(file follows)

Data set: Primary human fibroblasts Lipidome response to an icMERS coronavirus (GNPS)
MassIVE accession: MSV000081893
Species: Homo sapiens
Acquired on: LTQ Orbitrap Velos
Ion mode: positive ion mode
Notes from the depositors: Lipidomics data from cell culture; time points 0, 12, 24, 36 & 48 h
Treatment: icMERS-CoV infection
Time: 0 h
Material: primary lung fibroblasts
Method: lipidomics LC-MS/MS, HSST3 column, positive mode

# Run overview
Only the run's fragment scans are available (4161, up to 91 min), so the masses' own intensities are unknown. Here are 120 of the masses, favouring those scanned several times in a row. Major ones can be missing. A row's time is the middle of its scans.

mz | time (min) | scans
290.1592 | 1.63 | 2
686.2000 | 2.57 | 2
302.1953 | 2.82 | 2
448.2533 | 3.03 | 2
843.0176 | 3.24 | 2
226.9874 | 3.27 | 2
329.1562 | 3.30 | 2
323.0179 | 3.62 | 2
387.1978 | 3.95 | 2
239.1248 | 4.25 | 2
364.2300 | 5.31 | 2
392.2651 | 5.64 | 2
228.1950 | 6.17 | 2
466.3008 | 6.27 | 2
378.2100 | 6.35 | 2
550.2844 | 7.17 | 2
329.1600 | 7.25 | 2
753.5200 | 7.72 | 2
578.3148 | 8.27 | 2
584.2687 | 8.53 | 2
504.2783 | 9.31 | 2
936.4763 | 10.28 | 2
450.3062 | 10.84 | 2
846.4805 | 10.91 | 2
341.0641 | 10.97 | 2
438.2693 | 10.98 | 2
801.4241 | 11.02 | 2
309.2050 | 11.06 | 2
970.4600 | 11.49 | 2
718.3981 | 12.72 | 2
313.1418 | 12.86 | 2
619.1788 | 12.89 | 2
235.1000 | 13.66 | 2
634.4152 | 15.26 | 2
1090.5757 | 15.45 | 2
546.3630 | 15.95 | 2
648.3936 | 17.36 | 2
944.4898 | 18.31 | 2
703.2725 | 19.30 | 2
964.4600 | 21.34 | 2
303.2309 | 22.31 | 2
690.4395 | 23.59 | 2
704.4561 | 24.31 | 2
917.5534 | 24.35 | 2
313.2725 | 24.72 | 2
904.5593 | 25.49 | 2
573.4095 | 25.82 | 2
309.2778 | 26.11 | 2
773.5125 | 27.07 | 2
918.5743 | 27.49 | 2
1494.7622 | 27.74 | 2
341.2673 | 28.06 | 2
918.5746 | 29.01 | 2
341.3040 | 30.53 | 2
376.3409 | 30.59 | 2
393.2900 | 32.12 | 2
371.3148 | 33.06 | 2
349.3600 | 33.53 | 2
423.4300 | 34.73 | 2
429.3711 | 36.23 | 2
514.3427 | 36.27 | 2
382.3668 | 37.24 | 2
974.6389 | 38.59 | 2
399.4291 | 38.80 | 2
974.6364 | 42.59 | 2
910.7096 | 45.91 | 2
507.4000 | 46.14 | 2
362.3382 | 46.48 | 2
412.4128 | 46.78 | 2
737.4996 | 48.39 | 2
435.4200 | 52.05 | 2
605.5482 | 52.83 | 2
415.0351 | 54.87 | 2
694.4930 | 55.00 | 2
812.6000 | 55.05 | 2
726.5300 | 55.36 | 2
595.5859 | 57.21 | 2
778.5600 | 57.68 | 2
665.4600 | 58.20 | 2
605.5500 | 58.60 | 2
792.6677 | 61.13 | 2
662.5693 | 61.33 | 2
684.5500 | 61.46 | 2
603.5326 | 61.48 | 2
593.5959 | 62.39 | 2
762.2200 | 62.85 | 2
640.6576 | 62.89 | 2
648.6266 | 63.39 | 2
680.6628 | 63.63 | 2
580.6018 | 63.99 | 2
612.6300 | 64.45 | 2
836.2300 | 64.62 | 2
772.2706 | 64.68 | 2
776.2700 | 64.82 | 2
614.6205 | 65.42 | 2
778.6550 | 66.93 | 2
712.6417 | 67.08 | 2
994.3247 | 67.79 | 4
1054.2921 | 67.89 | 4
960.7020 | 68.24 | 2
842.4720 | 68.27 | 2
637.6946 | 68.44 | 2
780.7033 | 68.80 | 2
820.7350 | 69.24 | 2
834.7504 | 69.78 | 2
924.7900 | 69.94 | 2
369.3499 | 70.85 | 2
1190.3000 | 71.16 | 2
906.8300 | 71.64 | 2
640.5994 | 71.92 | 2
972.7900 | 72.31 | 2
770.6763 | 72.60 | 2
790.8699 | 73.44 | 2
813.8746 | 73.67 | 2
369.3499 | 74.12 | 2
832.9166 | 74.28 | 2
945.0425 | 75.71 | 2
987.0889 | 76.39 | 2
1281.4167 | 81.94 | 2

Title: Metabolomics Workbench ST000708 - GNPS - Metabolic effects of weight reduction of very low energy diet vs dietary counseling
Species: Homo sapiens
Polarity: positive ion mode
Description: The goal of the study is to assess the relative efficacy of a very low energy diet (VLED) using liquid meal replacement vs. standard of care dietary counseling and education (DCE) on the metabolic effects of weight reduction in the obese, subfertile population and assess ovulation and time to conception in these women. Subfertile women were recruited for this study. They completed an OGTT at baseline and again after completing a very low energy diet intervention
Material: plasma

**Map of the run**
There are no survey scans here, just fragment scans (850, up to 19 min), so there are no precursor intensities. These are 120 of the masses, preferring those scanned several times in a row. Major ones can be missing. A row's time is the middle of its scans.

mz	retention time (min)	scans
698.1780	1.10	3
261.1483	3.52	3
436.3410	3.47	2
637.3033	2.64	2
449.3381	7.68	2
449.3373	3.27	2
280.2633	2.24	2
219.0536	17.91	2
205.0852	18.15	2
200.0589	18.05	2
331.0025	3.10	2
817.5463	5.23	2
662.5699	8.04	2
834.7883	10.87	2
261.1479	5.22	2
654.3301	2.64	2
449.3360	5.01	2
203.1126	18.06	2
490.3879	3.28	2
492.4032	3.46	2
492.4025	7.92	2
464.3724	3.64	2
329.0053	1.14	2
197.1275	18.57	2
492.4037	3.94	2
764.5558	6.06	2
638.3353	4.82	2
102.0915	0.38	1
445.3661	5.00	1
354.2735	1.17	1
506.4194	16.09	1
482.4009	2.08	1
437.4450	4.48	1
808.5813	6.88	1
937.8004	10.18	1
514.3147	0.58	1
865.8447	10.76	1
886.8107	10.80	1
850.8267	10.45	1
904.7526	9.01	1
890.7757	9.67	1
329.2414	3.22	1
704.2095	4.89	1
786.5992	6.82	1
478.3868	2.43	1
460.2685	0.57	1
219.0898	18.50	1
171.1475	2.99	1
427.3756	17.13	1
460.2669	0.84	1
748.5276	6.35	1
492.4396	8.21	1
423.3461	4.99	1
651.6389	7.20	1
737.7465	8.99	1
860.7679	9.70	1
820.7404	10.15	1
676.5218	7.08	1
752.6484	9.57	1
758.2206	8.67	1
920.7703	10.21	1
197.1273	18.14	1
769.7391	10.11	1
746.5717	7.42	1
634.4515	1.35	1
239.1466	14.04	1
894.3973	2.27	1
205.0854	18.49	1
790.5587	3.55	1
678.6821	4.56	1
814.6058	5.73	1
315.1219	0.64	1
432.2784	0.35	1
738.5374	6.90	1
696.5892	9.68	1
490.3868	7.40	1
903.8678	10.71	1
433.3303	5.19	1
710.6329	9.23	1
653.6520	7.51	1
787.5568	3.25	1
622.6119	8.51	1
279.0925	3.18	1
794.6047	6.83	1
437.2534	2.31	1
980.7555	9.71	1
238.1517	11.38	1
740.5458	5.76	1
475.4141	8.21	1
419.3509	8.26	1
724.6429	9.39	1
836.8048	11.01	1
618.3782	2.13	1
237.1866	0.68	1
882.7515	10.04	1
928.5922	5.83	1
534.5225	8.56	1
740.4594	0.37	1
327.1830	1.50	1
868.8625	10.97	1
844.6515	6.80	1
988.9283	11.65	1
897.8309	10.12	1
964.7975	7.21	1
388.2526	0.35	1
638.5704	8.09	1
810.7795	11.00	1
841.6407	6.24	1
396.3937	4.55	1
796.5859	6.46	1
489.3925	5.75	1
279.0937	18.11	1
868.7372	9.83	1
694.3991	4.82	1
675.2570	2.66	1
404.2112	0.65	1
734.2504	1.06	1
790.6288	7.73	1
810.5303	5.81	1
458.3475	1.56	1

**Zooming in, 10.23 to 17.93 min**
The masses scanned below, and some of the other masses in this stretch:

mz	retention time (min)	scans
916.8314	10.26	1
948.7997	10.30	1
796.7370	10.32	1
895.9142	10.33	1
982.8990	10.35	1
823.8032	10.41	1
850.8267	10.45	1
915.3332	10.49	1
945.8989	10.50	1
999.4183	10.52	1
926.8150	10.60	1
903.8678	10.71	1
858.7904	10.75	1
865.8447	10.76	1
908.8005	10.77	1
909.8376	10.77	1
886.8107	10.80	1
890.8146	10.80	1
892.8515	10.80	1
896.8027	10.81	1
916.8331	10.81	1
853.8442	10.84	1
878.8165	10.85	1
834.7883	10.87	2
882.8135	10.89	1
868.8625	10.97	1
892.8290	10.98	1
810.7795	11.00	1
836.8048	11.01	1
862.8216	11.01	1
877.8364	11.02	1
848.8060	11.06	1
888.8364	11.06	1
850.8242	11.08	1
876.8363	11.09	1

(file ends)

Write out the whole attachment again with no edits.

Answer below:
Data set: Primary human fibroblasts Lipidome response to an icMERS coronavirus (GNPS)
MassIVE accession: MSV000081893
Species: Homo sapiens
Acquired on: LTQ Orbitrap Velos
Ion mode: positive ion mode
Notes from the depositors: Lipidomics data from cell culture; time points 0, 12, 24, 36 & 48 h
Treatment: icMERS-CoV infection
Time: 0 h
Material: primary lung fibroblasts
Method: lipidomics LC-MS/MS, HSST3 column, positive mode

# Run overview
Only the run's fragment scans are available (4161, up to 91 min), so the masses' own intensities are unknown. Here are 120 of the masses, favouring those scanned several times in a row. Major ones can be missing. A row's time is the middle of its scans.

mz | time (min) | scans
290.1592 | 1.63 | 2
686.2000 | 2.57 | 2
302.1953 | 2.82 | 2
448.2533 | 3.03 | 2
843.0176 | 3.24 | 2
226.9874 | 3.27 | 2
329.1562 | 3.30 | 2
323.0179 | 3.62 | 2
387.1978 | 3.95 | 2
239.1248 | 4.25 | 2
364.2300 | 5.31 | 2
392.2651 | 5.64 | 2
228.1950 | 6.17 | 2
466.3008 | 6.27 | 2
378.2100 | 6.35 | 2
550.2844 | 7.17 | 2
329.1600 | 7.25 | 2
753.5200 | 7.72 | 2
578.3148 | 8.27 | 2
584.2687 | 8.53 | 2
504.2783 | 9.31 | 2
936.4763 | 10.28 | 2
450.3062 | 10.84 | 2
846.4805 | 10.91 | 2
341.0641 | 10.97 | 2
438.2693 | 10.98 | 2
801.4241 | 11.02 | 2
309.2050 | 11.06 | 2
970.4600 | 11.49 | 2
718.3981 | 12.72 | 2
313.1418 | 12.86 | 2
619.1788 | 12.89 | 2
235.1000 | 13.66 | 2
634.4152 | 15.26 | 2
1090.5757 | 15.45 | 2
546.3630 | 15.95 | 2
648.3936 | 17.36 | 2
944.4898 | 18.31 | 2
703.2725 | 19.30 | 2
964.4600 | 21.34 | 2
303.2309 | 22.31 | 2
690.4395 | 23.59 | 2
704.4561 | 24.31 | 2
917.5534 | 24.35 | 2
313.2725 | 24.72 | 2
904.5593 | 25.49 | 2
573.4095 | 25.82 | 2
309.2778 | 26.11 | 2
773.5125 | 27.07 | 2
918.5743 | 27.49 | 2
1494.7622 | 27.74 | 2
341.2673 | 28.06 | 2
918.5746 | 29.01 | 2
341.3040 | 30.53 | 2
376.3409 | 30.59 | 2
393.2900 | 32.12 | 2
371.3148 | 33.06 | 2
349.3600 | 33.53 | 2
423.4300 | 34.73 | 2
429.3711 | 36.23 | 2
514.3427 | 36.27 | 2
382.3668 | 37.24 | 2
974.6389 | 38.59 | 2
399.4291 | 38.80 | 2
974.6364 | 42.59 | 2
910.7096 | 45.91 | 2
507.4000 | 46.14 | 2
362.3382 | 46.48 | 2
412.4128 | 46.78 | 2
737.4996 | 48.39 | 2
435.4200 | 52.05 | 2
605.5482 | 52.83 | 2
415.0351 | 54.87 | 2
694.4930 | 55.00 | 2
812.6000 | 55.05 | 2
726.5300 | 55.36 | 2
595.5859 | 57.21 | 2
778.5600 | 57.68 | 2
665.4600 | 58.20 | 2
605.5500 | 58.60 | 2
792.6677 | 61.13 | 2
662.5693 | 61.33 | 2
684.5500 | 61.46 | 2
603.5326 | 61.48 | 2
593.5959 | 62.39 | 2
762.2200 | 62.85 | 2
640.6576 | 62.89 | 2
648.6266 | 63.39 | 2
680.6628 | 63.63 | 2
580.6018 | 63.99 | 2
612.6300 | 64.45 | 2
836.2300 | 64.62 | 2
772.2706 | 64.68 | 2
776.2700 | 64.82 | 2
614.6205 | 65.42 | 2
778.6550 | 66.93 | 2
712.6417 | 67.08 | 2
994.3247 | 67.79 | 4
1054.2921 | 67.89 | 4
960.7020 | 68.24 | 2
842.4720 | 68.27 | 2
637.6946 | 68.44 | 2
780.7033 | 68.80 | 2
820.7350 | 69.24 | 2
834.7504 | 69.78 | 2
924.7900 | 69.94 | 2
369.3499 | 70.85 | 2
1190.3000 | 71.16 | 2
906.8300 | 71.64 | 2
640.5994 | 71.92 | 2
972.7900 | 72.31 | 2
770.6763 | 72.60 | 2
790.8699 | 73.44 | 2
813.8746 | 73.67 | 2
369.3499 | 74.12 | 2
832.9166 | 74.28 | 2
945.0425 | 75.71 | 2
987.0889 | 76.39 | 2
1281.4167 | 81.94 | 2

Title: Metabolomics Workbench ST000708 - GNPS - Metabolic effects of weight reduction of very low energy diet vs dietary counseling
Species: Homo sapiens
Polarity: positive ion mode
Description: The goal of the study is to assess the relative efficacy of a very low energy diet (VLED) using liquid meal replacement vs. standard of care dietary counseling and education (DCE) on the metabolic effects of weight reduction in the obese, subfertile population and assess ovulation and time to conception in these women. Subfertile women were recruited for this study. They completed an OGTT at baseline and again after completing a very low energy diet intervention
Material: plasma

**Map of the run**
There are no survey scans here, just fragment scans (850, up to 19 min), so there are no precursor intensities. These are 120 of the masses, preferring those scanned several times in a row. Major ones can be missing. A row's time is the middle of its scans.

mz	retention time (min)	scans
698.1780	1.10	3
261.1483	3.52	3
436.3410	3.47	2
637.3033	2.64	2
449.3381	7.68	2
449.3373	3.27	2
280.2633	2.24	2
219.0536	17.91	2
205.0852	18.15	2
200.0589	18.05	2
331.0025	3.10	2
817.5463	5.23	2
662.5699	8.04	2
834.7883	10.87	2
261.1479	5.22	2
654.3301	2.64	2
449.3360	5.01	2
203.1126	18.06	2
490.3879	3.28	2
492.4032	3.46	2
492.4025	7.92	2
464.3724	3.64	2
329.0053	1.14	2
197.1275	18.57	2
492.4037	3.94	2
764.5558	6.06	2
638.3353	4.82	2
102.0915	0.38	1
445.3661	5.00	1
354.2735	1.17	1
506.4194	16.09	1
482.4009	2.08	1
437.4450	4.48	1
808.5813	6.88	1
937.8004	10.18	1
514.3147	0.58	1
865.8447	10.76	1
886.8107	10.80	1
850.8267	10.45	1
904.7526	9.01	1
890.7757	9.67	1
329.2414	3.22	1
704.2095	4.89	1
786.5992	6.82	1
478.3868	2.43	1
460.2685	0.57	1
219.0898	18.50	1
171.1475	2.99	1
427.3756	17.13	1
460.2669	0.84	1
748.5276	6.35	1
492.4396	8.21	1
423.3461	4.99	1
651.6389	7.20	1
737.7465	8.99	1
860.7679	9.70	1
820.7404	10.15	1
676.5218	7.08	1
752.6484	9.57	1
758.2206	8.67	1
920.7703	10.21	1
197.1273	18.14	1
769.7391	10.11	1
746.5717	7.42	1
634.4515	1.35	1
239.1466	14.04	1
894.3973	2.27	1
205.0854	18.49	1
790.5587	3.55	1
678.6821	4.56	1
814.6058	5.73	1
315.1219	0.64	1
432.2784	0.35	1
738.5374	6.90	1
696.5892	9.68	1
490.3868	7.40	1
903.8678	10.71	1
433.3303	5.19	1
710.6329	9.23	1
653.6520	7.51	1
787.5568	3.25	1
622.6119	8.51	1
279.0925	3.18	1
794.6047	6.83	1
437.2534	2.31	1
980.7555	9.71	1
238.1517	11.38	1
740.5458	5.76	1
475.4141	8.21	1
419.3509	8.26	1
724.6429	9.39	1
836.8048	11.01	1
618.3782	2.13	1
237.1866	0.68	1
882.7515	10.04	1
928.5922	5.83	1
534.5225	8.56	1
740.4594	0.37	1
327.1830	1.50	1
868.8625	10.97	1
844.6515	6.80	1
988.9283	11.65	1
897.8309	10.12	1
964.7975	7.21	1
388.2526	0.35	1
638.5704	8.09	1
810.7795	11.00	1
841.6407	6.24	1
396.3937	4.55	1
796.5859	6.46	1
489.3925	5.75	1
279.0937	18.11	1
868.7372	9.83	1
694.3991	4.82	1
675.2570	2.66	1
404.2112	0.65	1
734.2504	1.06	1
790.6288	7.73	1
810.5303	5.81	1
458.3475	1.56	1

**Zooming in, 10.23 to 17.93 min**
The masses scanned below, and some of the other masses in this stretch:

mz	retention time (min)	scans
916.8314	10.26	1
948.7997	10.30	1
796.7370	10.32	1
895.9142	10.33	1
982.8990	10.35	1
823.8032	10.41	1
850.8267	10.45	1
915.3332	10.49	1
945.8989	10.50	1
999.4183	10.52	1
926.8150	10.60	1
903.8678	10.71	1
858.7904	10.75	1
865.8447	10.76	1
908.8005	10.77	1
909.8376	10.77	1
886.8107	10.80	1
890.8146	10.80	1
892.8515	10.80	1
896.8027	10.81	1
916.8331	10.81	1
853.8442	10.84	1
878.8165	10.85	1
834.7883	10.87	2
882.8135	10.89	1
868.8625	10.97	1
892.8290	10.98	1
810.7795	11.00	1
836.8048	11.01	1
862.8216	11.01	1
877.8364	11.02	1
848.8060	11.06	1
888.8364	11.06	1
850.8242	11.08	1
876.8363	11.09	1